Low-risk stock portfolios can differ from one another in precise composition, but they are likely to exhibit some similar characteristics. Those features separate lower-risk equity securities from riskier stocks. These qualities are meant to protect an investment portfolio from the brunt of market downturns, and in times of market uncertainty they can mean the difference between returns and losses. However, not all of the features of low-risk stocks are ideal, and a low-risk portfolio can disappoint investors searching for short-term profits.
One of likely characteristic of a low-risk stock portfolio is income. Dividend stocks provide this feature, and they're often considered an alternative to the more conservative fixed-income asset class. Even when the stock market as a whole declines, dividend stocks can offer investors returns because they continue to provide income, according to a 2012 article in "The Wall Street Journal." Dividend-paying companies tend to be flush with cash, and they sometimes increase their payouts despite market conditions, according to a 2012 "Kiplinger" article.
Low volatility is a characteristic of a low-risk stock portfolio. Although it's not possible to escape volatility altogether in an equity portfolio, investors can choose types of stocks that demonstrate less extreme price swings than the rest of the markets. Low-risk stocks include those in the power and consumer-goods sectors. From a long-term vantage point, such as the four-decade period beginning in 1968, less-volatile equities delivered greater profits than higher-volatility stocks, according to a 2012 Market Watch article.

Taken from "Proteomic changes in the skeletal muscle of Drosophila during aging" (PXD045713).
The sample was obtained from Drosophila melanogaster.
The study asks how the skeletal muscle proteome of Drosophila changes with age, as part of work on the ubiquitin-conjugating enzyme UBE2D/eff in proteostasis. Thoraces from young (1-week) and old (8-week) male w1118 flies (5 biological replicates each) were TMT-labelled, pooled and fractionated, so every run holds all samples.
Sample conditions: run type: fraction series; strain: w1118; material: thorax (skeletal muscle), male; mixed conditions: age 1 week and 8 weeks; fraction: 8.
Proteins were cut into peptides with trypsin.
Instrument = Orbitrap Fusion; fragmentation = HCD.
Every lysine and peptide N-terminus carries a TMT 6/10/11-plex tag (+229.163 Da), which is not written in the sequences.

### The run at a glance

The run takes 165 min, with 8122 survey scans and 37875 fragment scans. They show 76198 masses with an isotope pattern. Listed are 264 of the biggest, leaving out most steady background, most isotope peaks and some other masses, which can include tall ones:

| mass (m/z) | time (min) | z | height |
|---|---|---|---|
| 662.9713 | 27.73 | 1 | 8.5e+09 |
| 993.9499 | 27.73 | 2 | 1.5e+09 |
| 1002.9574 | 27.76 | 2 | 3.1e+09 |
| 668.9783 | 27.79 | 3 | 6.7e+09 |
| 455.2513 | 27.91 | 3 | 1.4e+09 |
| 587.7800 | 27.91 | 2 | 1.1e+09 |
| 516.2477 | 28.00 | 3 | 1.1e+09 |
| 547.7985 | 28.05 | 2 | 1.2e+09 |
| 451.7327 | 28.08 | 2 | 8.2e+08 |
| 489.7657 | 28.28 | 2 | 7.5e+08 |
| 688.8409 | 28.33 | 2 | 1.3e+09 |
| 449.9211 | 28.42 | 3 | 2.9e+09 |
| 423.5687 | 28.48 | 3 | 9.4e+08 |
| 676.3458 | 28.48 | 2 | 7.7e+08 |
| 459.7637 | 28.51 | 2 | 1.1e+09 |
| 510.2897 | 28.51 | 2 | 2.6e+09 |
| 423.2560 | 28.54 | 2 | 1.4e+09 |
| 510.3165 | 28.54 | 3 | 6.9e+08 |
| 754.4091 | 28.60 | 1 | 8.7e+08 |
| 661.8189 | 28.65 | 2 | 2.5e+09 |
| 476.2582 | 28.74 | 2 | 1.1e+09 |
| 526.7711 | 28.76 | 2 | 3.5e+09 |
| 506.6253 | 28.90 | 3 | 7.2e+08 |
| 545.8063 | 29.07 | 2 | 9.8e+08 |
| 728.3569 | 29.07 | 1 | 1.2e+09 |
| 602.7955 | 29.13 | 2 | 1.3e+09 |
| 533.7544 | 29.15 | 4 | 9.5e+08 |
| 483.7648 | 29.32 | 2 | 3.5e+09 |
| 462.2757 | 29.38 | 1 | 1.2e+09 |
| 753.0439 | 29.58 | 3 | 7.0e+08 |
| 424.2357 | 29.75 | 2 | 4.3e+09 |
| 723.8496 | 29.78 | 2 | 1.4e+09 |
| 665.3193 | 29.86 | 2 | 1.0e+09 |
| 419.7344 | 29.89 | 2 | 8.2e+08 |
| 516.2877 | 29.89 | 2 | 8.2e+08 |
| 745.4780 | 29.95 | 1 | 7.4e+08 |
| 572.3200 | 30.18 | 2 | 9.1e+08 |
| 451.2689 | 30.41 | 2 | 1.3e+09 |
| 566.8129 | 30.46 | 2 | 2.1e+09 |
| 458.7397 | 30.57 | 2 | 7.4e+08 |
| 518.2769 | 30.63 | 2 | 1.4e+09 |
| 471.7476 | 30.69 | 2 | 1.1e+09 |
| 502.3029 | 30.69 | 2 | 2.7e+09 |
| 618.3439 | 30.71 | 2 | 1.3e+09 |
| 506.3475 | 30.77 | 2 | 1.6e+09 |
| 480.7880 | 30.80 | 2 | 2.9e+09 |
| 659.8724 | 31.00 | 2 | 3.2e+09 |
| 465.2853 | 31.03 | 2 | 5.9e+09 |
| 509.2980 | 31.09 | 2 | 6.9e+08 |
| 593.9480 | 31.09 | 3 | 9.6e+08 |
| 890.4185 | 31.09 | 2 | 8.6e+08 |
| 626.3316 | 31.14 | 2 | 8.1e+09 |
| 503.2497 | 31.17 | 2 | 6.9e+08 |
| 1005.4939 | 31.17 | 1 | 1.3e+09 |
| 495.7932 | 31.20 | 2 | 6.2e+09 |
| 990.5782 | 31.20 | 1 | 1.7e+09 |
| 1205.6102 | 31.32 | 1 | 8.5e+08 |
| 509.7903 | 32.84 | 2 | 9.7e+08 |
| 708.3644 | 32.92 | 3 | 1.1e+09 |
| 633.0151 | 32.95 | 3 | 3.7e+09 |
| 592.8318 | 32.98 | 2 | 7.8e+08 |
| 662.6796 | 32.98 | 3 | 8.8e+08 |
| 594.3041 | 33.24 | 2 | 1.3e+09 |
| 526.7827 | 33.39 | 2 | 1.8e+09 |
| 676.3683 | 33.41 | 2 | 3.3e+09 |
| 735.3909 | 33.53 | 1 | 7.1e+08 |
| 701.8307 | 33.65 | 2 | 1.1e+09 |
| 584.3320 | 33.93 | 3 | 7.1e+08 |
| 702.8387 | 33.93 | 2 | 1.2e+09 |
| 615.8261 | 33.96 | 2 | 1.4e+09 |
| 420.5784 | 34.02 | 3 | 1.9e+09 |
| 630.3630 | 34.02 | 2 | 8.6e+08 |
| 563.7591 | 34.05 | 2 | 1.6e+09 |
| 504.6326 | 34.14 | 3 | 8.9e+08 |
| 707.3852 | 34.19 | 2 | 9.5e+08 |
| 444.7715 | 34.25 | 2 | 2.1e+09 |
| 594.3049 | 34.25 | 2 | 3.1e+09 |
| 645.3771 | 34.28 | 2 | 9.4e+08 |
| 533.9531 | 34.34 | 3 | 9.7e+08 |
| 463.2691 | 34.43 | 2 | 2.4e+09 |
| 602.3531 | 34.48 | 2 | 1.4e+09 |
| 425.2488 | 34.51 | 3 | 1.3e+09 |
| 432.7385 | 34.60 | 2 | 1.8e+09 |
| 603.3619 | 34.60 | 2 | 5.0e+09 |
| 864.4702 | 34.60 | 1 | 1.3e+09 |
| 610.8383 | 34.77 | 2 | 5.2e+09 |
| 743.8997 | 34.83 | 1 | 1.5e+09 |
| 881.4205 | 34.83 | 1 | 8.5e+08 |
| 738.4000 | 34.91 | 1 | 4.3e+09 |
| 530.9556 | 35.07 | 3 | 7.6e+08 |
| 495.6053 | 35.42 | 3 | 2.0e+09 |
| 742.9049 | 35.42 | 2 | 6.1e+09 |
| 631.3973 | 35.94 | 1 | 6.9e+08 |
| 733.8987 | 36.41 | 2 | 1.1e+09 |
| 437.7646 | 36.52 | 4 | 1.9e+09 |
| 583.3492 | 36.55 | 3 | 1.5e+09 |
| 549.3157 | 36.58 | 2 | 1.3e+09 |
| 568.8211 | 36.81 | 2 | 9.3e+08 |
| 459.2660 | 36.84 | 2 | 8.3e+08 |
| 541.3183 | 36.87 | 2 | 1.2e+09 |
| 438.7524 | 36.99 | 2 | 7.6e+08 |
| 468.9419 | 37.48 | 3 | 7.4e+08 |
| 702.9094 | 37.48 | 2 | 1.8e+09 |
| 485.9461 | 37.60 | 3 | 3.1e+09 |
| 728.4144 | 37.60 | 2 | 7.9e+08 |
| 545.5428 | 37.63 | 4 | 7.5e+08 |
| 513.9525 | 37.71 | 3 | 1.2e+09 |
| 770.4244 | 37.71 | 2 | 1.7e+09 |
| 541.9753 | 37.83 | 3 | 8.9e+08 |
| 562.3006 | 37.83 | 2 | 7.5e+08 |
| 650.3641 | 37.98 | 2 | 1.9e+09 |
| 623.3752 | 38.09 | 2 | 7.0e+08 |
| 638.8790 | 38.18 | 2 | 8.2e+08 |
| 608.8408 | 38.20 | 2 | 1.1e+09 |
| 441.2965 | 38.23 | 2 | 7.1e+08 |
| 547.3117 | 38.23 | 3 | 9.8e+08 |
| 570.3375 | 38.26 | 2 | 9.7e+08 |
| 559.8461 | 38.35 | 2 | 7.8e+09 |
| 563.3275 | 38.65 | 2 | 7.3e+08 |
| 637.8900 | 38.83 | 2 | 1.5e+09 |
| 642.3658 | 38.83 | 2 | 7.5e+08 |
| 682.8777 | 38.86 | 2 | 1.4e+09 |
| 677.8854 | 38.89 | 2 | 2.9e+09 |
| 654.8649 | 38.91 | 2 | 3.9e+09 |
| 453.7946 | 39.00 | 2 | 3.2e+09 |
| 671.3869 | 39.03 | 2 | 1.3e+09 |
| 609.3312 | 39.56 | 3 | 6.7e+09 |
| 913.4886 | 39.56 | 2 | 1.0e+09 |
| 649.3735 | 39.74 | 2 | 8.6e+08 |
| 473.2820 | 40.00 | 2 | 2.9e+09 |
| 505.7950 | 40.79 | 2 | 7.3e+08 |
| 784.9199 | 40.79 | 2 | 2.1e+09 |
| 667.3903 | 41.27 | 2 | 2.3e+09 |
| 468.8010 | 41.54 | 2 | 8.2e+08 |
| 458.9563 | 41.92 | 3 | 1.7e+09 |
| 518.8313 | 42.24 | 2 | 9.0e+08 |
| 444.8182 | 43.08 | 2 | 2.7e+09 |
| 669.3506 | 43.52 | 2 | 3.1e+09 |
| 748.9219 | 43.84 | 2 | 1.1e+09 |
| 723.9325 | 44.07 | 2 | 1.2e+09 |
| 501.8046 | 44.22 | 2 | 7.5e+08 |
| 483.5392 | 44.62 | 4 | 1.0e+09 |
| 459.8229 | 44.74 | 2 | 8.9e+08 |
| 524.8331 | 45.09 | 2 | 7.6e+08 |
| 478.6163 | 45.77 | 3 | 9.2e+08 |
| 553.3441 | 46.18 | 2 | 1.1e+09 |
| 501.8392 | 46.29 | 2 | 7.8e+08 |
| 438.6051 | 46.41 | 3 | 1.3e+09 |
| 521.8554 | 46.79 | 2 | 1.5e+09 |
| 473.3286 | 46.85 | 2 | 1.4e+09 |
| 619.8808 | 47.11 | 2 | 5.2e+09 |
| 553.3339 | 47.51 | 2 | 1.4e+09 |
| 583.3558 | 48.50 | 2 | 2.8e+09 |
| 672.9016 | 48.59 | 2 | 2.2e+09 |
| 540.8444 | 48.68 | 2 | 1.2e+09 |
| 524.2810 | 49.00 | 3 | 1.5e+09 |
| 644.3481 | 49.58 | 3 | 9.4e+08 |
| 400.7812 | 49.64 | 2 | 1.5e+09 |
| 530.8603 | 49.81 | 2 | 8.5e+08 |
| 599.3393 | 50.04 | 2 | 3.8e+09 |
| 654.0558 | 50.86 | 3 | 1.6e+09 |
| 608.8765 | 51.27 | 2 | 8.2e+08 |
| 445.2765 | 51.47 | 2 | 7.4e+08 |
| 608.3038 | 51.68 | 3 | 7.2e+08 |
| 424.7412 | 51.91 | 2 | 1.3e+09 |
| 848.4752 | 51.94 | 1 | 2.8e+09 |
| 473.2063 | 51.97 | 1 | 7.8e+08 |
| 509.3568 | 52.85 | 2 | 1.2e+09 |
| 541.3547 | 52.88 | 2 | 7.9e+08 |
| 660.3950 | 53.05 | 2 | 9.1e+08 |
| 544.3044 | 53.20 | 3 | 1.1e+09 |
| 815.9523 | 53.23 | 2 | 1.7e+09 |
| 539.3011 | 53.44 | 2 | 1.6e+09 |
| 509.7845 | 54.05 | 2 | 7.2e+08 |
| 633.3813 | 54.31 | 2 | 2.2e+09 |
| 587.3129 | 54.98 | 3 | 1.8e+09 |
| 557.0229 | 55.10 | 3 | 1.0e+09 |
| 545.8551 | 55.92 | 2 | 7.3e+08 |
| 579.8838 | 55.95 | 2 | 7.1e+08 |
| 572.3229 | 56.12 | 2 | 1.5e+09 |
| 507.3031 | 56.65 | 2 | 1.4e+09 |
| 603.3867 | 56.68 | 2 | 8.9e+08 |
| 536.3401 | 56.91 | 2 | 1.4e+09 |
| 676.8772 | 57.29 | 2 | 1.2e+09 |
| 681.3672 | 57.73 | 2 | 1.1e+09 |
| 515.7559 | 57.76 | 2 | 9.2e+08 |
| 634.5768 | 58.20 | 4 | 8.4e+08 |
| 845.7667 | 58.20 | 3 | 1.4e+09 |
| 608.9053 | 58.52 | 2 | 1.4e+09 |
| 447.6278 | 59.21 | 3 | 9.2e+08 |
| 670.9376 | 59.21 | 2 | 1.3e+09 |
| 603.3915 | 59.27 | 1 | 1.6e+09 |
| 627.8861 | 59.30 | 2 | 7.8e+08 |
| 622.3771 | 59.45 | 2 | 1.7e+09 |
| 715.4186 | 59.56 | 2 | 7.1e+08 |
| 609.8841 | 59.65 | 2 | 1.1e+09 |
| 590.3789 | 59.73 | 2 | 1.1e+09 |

Capital preservation is another feature of a low-risk stock portfolio. This characteristic can keep an original investment intact throughout market downturns. But it can also prevent investors from getting a share of some of the quickest and highest profits associated with faster-growing companies. Worse, if conditions become bad enough, low-risk stocks that used to earn profits might become unable to deliver on the very characteristics that made them attractive, such as paying dividends, according to a 2012 "Kiplinger" article.
A low-risk stock portfolio might include some of the stock market's largest companies. Large-cap stocks, which have a market capitalization upwards of $5 billion, don't always produce profits as quickly as their smaller, riskier counterparts. Nonetheless, large-cap stocks have a proven history of increasing their revenues and income, which creates strong balance sheets and helps their investors if the economy falters. Industry-leading companies also have seasoned management teams that have weathered changing market conditions around the world. Their knowledge can help a business get through an economic slowdown.
Geri Terzo is a business writer with more than 15 years of experience on Wall Street. Throughout her career, she has contributed to the two major cable business networks in segment production and chief-booking capacities and has reported for several major trade publications including "IDD Magazine," "Infrastructure Investor" and MandateWire of the "Financial Times." She works as a journalist who has contributed to The Motley Fool and InvestorPlace. Terzo is a graduate of Campbell University, where she earned a Bachelor of Arts in mass communication.